Thomas Sowell of the Hoover Institution takes the other side, arguing for judicial restraint:

"At the heart of the concern over judicial activism is the fear that the judge will impose his own personal preferences in his decisions, to such an extent as to ultimately negate the very meaning of law as a body of known rules to guide individual and social conduct... Judicial activists who depict the Constitution as a morally groping document, crying out plaintively for the aid of judges, have nothing on which to base this vision, other than their own self-serving assumptions... A dependable framework of legal expectations, achieved after centuries of painful and bloody struggles, would be sacrificed, while a whole society retrogressed toward a world where edicts are simply issued by whoever has the power at the moment... The question for today is whether one chooses to continue to live under the existing constitutional government, which includes the right to urge changes, or to usurp the power to make changes unilaterally."

What do you think?

  • Is it appropriate for judges to base their legal interpretations and rulings on something other than the exact wording of the law? Why or why not?
  • Do you agree with Sowell's concerns that judicial activism undermines constitutional government and subjects the country to the ideologies of unelected judges? Why or why not?


  • Honoring Our Veterans

    In honor of Memorial Day, JOURNAL writers Bill Moyers and Michael Winship wrote the following essay on how to best honor our veterans.

    Memorial Day

    We honor our war dead this Memorial Day weekend. The greatest respect we could pay them would be to pledge no more wars for erroneous and misleading reasons; no more killing and wounding except for the defense of our country and our freedoms.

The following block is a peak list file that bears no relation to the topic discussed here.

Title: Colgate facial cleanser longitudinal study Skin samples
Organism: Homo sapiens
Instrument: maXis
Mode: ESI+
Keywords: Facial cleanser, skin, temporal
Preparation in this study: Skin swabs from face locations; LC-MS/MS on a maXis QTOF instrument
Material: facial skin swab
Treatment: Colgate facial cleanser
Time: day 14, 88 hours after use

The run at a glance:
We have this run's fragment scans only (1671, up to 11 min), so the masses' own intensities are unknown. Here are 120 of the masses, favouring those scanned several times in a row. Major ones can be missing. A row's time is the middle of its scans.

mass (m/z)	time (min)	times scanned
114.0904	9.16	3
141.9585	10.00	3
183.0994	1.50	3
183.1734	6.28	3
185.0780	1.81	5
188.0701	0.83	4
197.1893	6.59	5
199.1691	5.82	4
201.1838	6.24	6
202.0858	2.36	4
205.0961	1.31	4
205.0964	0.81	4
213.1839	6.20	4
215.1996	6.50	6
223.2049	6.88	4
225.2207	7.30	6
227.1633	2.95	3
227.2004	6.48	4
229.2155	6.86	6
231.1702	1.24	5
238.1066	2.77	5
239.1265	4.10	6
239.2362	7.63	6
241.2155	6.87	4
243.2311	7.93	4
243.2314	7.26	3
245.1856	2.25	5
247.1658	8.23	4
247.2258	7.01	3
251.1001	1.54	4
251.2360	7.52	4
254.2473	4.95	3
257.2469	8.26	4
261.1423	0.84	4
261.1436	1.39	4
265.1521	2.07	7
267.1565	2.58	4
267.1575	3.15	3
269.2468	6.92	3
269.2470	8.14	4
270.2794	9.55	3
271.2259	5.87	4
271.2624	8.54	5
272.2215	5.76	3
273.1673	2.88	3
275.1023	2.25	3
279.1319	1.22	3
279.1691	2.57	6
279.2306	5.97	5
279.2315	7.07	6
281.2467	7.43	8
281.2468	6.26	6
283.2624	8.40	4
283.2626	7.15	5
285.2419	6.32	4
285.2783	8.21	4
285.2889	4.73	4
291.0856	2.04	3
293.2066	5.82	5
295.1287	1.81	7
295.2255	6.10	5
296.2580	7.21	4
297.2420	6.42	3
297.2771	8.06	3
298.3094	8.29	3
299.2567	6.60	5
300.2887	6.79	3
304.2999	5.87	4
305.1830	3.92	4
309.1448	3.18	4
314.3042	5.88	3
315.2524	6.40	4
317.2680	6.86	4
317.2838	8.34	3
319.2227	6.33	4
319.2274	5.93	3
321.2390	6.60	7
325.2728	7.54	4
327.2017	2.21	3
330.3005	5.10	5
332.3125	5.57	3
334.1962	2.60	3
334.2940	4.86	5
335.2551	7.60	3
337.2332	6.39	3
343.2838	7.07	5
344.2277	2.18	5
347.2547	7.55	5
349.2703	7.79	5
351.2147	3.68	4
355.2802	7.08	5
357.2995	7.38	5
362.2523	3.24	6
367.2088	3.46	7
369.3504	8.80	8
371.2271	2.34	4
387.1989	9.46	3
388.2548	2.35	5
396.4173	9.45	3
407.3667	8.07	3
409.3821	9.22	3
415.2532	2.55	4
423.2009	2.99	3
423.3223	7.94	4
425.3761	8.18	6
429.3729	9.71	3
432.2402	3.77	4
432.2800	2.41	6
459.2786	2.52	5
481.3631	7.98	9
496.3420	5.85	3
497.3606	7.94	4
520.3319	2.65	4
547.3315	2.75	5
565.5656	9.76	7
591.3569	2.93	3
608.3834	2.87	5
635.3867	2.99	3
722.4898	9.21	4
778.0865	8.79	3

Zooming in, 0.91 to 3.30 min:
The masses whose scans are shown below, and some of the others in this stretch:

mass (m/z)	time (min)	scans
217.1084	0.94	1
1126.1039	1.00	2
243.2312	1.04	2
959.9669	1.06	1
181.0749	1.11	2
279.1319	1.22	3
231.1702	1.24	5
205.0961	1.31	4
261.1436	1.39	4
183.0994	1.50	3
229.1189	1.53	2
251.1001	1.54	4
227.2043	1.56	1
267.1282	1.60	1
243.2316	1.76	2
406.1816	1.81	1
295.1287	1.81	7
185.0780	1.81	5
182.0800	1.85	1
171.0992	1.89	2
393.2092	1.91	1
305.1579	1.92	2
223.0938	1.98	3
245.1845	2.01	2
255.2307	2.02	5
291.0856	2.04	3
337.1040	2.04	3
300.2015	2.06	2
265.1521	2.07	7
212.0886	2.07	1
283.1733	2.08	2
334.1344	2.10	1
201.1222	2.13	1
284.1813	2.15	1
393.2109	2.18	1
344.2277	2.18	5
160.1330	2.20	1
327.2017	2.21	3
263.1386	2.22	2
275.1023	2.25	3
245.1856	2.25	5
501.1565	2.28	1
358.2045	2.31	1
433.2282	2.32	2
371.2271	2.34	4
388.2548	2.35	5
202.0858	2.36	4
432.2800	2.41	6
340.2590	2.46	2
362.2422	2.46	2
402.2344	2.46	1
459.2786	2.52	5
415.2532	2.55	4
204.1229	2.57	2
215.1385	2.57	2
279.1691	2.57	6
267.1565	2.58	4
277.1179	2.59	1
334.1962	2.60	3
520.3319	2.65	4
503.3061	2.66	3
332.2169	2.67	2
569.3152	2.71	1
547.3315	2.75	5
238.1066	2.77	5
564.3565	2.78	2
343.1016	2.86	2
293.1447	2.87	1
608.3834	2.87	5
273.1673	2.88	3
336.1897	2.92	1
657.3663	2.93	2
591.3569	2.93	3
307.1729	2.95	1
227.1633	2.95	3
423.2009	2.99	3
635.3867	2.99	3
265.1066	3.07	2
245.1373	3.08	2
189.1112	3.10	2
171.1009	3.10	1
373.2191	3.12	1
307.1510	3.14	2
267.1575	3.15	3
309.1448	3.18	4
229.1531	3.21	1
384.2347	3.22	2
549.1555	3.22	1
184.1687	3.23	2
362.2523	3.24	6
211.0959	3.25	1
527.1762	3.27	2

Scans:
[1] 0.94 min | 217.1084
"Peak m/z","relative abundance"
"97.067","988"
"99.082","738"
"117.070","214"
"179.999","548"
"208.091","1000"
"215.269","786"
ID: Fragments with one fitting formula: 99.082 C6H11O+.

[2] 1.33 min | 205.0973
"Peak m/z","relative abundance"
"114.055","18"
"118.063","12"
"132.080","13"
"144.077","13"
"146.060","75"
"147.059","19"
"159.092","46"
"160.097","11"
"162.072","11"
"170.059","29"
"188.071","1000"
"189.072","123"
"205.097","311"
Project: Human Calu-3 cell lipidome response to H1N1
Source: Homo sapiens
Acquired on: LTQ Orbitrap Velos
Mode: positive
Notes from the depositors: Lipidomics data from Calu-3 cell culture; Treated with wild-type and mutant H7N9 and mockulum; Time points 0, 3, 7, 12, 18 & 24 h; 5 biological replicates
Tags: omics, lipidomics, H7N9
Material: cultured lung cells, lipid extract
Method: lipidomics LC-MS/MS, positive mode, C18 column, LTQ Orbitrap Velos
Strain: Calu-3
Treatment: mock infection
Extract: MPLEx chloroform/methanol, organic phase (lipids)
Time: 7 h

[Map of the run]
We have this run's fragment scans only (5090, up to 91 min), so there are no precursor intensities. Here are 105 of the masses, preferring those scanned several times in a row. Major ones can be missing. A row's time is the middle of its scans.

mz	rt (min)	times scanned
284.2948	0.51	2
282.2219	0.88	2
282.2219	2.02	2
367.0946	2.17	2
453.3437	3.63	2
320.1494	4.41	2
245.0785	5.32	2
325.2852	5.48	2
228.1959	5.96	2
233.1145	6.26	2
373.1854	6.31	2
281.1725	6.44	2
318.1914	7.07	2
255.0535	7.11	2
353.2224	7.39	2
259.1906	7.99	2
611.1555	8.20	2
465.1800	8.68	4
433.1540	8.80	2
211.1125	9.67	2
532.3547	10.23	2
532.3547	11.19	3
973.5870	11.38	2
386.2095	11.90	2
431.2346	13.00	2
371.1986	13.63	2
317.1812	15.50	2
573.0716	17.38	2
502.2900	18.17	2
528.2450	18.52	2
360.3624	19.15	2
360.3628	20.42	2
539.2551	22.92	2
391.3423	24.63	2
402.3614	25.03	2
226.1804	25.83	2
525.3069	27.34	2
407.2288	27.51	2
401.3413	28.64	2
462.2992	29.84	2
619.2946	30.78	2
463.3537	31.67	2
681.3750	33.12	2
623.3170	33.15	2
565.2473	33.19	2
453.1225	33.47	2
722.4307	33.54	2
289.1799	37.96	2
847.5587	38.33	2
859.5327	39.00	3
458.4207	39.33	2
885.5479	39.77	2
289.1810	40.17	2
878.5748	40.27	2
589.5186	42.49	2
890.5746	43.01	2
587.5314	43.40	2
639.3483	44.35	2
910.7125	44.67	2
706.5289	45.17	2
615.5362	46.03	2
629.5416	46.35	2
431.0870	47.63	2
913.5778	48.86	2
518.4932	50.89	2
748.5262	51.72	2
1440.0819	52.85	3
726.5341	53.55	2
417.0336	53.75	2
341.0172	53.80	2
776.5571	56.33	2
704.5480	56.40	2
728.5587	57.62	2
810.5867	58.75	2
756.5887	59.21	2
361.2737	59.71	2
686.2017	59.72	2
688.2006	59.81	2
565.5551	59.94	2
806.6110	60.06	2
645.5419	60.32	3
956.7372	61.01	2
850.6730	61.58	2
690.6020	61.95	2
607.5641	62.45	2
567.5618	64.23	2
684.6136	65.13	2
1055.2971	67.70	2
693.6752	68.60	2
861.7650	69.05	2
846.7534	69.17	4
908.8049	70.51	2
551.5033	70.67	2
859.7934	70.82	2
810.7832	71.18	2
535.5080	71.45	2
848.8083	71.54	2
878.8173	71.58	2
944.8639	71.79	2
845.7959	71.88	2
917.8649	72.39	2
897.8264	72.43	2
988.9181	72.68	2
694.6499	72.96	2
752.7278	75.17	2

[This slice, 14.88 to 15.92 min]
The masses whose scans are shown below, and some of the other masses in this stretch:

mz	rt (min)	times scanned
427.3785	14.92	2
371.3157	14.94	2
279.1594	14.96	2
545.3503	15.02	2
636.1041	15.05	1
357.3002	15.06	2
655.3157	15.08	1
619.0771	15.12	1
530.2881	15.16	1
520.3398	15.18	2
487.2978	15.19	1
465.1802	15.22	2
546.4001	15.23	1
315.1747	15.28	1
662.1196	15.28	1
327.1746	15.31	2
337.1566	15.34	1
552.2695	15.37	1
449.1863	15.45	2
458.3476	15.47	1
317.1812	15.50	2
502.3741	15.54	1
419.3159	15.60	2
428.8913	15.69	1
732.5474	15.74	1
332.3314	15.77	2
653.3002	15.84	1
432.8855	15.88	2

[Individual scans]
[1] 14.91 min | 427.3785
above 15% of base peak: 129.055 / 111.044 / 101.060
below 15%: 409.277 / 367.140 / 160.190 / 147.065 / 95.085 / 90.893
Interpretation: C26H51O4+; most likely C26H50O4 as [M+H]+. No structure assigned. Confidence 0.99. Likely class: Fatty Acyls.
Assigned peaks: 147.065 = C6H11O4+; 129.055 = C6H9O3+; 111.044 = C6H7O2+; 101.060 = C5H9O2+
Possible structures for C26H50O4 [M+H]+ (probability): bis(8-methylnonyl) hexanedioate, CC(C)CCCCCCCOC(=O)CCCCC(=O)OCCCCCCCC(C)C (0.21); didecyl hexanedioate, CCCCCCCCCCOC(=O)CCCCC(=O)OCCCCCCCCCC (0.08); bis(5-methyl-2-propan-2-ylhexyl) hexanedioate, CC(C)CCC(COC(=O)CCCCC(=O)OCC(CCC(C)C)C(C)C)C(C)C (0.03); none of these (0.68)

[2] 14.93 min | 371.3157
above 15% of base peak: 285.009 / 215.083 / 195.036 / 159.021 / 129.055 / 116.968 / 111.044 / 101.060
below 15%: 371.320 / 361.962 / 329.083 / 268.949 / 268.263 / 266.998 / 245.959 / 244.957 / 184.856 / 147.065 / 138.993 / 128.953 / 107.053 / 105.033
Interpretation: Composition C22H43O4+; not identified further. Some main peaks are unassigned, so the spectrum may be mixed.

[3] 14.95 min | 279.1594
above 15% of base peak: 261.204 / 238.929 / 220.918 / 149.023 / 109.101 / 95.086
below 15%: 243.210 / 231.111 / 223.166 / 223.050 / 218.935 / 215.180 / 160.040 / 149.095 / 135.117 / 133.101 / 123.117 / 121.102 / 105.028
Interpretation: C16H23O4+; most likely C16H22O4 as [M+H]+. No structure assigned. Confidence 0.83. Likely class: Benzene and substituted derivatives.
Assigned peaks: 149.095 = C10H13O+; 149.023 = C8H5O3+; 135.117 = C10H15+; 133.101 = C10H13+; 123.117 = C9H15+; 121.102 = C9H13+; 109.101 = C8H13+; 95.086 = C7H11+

We also could honor our dead by caring for the living, and do better at it than we are right now.

    There has been a flurry of allegations concerning neglect, malpractice and corner cutting at the Veterans Administration especially for those suffering from post traumatic stress disorder – PTSD – or major depression, brought on by combat.

    A report released by the Rand Corporation last month indicates that approximately 300,000 Iraq and Afghanistan war veterans suffer PTSD or major depression. That’s one of every five military men and women who have served over there.

    Last Friday’s Washington Post reported the contents of an e-mail sent to staff at a VA hospital in Temple, Texas. A psychologist wrote, “Given that we are having more and more compensation seeking veterans, I’d like to suggest that you refrain from giving a diagnosis of PTSD straight out.” She further suggested that a diagnosis of a less serious Adjustment Disorder be made instead, especially as she and her colleagues “really don’t… have time to do the extensive testing that should be done to determine PTSD.”

    Now PTSD is not a diagnosis arrived at without careful, thorough examination. But to possibly misdiagnose such a volatile and harmful disorder for the sake of saving time or money is reprehensible.

    Veterans Affairs Secretary James Peake immediately said the psychologist’s statement had been “repudiated at the highest level of our health care organization.” Nonetheless, there’s plenty of other evidence to raise concern.